Natural Digestive Healing

How your gut can influence your emotions

When you experience an ominous instinct, you might refer to it as a "gut feeling." It's no accident that this saying exists. Researchers have long studied the way that anxiety and other strong emotional responses have an effect on your gut.

In fact, it's suggested that your digestive system and brain are so connected that the gut is considered "the second brain." A few studies have discovered just what constitutes this relationship, and what it means for both digestive and emotional problems.

Jay Parischa, director of the Johns Hopkins Center for Neurogastroenterology, found that the enteric nervous system can cause certain emotional changes in people suffering from irritable bowel syndrome and other digestive problems, such as constipation, diarrhea and bloating.

"For decades, researchers and doctors thought that anxiety and depression contributed to these problems," he said. "But our studies and others show that it may also be the other way around. Researchers are finding evidence that irritation in the gastrointestinal system may send signals to the central  nervous system that trigger mood changes."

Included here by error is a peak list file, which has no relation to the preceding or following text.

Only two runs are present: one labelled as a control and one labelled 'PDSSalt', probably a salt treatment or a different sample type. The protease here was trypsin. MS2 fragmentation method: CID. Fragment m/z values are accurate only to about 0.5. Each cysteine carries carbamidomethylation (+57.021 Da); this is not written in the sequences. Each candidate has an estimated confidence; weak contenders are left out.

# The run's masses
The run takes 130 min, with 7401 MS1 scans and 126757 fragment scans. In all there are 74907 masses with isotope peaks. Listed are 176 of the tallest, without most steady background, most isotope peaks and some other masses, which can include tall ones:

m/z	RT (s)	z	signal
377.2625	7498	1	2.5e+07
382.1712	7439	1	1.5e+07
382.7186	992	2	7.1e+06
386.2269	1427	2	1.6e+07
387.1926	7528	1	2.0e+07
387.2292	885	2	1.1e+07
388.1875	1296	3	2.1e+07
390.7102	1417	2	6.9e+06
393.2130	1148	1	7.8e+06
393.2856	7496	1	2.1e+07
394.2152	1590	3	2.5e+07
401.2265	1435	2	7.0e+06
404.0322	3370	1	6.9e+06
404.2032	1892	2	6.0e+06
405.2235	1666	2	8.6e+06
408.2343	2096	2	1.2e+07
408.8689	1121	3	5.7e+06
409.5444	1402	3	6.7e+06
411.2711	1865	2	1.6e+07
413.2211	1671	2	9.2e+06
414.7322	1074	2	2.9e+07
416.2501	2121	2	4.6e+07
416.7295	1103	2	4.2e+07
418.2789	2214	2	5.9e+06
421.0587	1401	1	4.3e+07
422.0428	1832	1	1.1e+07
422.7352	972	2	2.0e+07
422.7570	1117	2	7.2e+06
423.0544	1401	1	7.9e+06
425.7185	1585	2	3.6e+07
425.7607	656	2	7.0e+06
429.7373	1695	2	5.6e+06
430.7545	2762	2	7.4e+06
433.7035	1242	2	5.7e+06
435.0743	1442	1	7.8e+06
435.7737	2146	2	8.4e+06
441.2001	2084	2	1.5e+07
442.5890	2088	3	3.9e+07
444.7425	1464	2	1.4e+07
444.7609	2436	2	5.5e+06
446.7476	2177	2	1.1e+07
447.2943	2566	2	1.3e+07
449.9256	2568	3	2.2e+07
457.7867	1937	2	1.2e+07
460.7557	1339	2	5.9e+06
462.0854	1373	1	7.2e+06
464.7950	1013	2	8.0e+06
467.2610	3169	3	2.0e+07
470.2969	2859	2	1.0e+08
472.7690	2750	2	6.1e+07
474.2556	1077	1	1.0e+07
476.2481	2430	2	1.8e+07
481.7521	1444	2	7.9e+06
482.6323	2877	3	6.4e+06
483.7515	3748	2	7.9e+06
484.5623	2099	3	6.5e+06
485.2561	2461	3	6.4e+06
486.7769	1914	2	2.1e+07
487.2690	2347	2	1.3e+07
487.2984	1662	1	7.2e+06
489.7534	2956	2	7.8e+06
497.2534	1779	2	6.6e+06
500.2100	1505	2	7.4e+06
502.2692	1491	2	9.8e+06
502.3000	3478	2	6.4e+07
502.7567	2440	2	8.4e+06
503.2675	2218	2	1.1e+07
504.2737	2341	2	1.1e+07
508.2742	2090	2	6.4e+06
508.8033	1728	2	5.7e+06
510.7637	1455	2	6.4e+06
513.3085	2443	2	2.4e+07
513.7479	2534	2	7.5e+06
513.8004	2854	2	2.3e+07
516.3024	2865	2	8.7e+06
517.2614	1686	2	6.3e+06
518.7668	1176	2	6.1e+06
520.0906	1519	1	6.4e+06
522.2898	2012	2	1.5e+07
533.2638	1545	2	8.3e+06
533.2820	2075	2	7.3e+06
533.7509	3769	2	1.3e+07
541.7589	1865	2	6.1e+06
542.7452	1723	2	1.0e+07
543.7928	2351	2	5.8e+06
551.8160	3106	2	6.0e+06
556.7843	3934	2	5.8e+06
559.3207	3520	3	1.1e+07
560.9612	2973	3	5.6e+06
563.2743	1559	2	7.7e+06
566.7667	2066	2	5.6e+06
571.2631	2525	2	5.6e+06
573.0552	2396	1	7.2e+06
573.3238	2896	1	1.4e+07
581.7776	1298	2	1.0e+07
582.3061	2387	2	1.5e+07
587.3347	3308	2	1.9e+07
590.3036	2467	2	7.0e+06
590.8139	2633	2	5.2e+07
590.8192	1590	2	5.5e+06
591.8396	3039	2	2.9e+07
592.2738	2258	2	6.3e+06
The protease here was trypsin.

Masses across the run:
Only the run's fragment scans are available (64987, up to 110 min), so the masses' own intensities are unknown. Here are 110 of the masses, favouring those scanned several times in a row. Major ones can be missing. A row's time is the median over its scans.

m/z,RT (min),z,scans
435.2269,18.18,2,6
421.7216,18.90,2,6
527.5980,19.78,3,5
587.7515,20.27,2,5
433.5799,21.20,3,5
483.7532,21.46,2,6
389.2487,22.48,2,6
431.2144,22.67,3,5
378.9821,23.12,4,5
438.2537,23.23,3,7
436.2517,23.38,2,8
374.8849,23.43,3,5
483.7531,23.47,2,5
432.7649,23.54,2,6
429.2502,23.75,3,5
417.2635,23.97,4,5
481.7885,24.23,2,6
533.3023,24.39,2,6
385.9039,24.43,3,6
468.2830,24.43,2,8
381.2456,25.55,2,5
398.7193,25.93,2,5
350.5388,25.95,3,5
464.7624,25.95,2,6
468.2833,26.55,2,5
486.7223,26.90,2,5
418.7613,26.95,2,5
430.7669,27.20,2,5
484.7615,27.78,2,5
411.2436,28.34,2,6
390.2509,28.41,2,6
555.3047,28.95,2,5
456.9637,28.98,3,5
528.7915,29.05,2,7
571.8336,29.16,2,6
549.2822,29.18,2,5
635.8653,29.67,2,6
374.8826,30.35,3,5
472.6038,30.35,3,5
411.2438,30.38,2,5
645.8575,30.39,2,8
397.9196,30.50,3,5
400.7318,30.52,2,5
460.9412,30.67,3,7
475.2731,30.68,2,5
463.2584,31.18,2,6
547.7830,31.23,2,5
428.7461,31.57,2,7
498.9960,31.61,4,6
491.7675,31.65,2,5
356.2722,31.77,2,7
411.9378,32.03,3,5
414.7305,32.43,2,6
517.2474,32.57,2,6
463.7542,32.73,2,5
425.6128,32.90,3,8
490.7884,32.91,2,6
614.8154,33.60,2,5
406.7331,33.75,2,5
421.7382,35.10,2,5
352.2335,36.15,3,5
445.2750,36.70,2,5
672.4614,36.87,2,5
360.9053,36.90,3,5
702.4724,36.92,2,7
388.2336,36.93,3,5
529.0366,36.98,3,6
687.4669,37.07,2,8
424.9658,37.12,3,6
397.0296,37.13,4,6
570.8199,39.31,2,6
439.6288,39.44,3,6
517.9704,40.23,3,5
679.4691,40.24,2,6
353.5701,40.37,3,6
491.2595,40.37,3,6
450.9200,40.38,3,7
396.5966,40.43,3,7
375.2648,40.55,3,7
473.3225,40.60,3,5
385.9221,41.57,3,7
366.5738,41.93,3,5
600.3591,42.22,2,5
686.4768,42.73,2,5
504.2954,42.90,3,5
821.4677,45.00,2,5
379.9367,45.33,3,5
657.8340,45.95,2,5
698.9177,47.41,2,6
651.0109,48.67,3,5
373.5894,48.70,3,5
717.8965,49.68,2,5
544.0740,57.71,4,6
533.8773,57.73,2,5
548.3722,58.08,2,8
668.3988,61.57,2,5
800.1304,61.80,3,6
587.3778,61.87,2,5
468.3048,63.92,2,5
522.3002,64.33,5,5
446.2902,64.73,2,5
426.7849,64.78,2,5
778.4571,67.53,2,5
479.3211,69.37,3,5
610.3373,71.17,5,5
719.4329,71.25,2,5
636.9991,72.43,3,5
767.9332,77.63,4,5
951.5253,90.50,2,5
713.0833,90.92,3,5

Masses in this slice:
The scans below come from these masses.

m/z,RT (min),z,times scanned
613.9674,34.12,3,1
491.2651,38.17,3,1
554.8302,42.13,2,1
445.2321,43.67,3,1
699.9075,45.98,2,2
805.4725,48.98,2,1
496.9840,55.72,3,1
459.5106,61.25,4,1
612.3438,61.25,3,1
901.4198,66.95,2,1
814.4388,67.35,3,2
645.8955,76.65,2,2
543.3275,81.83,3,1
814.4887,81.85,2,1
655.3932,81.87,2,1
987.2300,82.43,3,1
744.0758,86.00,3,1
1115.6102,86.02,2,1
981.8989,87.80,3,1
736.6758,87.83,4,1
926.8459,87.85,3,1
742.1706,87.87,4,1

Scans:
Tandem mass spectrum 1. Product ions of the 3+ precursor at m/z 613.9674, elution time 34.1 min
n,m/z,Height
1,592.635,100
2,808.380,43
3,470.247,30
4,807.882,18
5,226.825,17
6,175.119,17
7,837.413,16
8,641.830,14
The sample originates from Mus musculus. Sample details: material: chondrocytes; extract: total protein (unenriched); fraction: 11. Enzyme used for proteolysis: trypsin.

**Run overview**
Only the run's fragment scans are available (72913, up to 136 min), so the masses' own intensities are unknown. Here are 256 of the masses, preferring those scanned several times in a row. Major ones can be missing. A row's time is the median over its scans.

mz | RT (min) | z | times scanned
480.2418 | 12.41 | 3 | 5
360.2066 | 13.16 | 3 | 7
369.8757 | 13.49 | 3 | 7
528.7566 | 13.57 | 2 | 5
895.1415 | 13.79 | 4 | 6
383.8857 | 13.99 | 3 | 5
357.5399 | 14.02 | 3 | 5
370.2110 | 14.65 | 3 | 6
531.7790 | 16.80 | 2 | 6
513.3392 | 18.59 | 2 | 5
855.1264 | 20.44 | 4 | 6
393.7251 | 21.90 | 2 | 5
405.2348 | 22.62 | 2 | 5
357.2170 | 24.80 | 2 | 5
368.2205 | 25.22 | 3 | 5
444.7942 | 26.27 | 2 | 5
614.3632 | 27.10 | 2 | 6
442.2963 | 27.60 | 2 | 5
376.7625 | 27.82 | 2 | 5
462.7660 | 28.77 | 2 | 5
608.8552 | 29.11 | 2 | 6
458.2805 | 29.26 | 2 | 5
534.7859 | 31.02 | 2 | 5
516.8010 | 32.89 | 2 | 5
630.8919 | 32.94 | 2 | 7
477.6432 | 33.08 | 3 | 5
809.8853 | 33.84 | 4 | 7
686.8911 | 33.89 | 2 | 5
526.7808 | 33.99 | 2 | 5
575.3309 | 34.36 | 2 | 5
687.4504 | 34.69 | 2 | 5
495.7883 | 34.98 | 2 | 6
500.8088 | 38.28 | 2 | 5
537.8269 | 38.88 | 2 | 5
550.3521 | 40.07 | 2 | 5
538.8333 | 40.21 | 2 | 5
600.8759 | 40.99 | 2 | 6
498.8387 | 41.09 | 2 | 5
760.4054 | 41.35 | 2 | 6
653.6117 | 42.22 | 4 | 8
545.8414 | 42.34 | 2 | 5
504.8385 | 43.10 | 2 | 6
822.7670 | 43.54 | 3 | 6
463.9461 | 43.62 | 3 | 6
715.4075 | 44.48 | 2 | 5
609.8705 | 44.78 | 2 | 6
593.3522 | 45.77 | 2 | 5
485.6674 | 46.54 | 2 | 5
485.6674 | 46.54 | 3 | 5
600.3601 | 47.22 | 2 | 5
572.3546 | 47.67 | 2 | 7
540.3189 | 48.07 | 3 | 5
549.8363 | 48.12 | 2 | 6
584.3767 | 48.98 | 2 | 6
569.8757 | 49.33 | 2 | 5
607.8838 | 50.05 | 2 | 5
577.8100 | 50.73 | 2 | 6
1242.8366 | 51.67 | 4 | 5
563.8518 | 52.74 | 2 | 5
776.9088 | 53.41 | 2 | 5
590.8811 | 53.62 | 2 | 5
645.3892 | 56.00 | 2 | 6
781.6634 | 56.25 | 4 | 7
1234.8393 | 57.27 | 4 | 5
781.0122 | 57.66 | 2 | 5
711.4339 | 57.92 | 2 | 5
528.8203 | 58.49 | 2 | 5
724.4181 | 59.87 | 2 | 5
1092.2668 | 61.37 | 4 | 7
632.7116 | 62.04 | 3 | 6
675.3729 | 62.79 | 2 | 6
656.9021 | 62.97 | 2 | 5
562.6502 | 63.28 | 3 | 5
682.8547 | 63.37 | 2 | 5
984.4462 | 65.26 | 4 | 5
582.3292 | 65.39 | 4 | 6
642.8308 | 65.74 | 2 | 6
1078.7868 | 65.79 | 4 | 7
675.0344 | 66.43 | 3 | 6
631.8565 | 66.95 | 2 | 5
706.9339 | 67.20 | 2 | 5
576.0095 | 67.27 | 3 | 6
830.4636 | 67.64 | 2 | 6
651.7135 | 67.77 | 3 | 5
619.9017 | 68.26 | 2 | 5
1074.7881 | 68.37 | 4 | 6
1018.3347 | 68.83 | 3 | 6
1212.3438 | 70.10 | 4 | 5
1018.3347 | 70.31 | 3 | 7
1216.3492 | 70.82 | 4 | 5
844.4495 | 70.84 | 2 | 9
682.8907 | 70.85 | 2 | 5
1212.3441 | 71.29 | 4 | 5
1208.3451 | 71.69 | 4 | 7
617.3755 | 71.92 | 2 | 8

A sad woman leaning up against a wall.Feeling blue? The problem could have started in your digestive system.

Researchers at McMaster University in Canada also found that bacteria in the gut can influence your brain chemistry and, subsequently, your emotions and behavior. The 2011 study, published in the journal Gastroenterology, disrupted the gut bacterial content in mice, which in turn increased their brain derived neurotrophic factor. This chemical has been linked to depression and anxiety.

So what does this mean if you're living with either of these conditions? It could mean that it's time to consider how your diet affects your gut, and if there are changes you can make to address these issues. In this effort, many have benefited from the GAPS Diet, which was designed for patients suffering from certain psychiatric and psychological disorders as well as problems in their immune and digestive systems.

For additional information about the GAPS Diet and how to get started, you can consult with a Certified GAPS Practitioner and visit the rest of our website.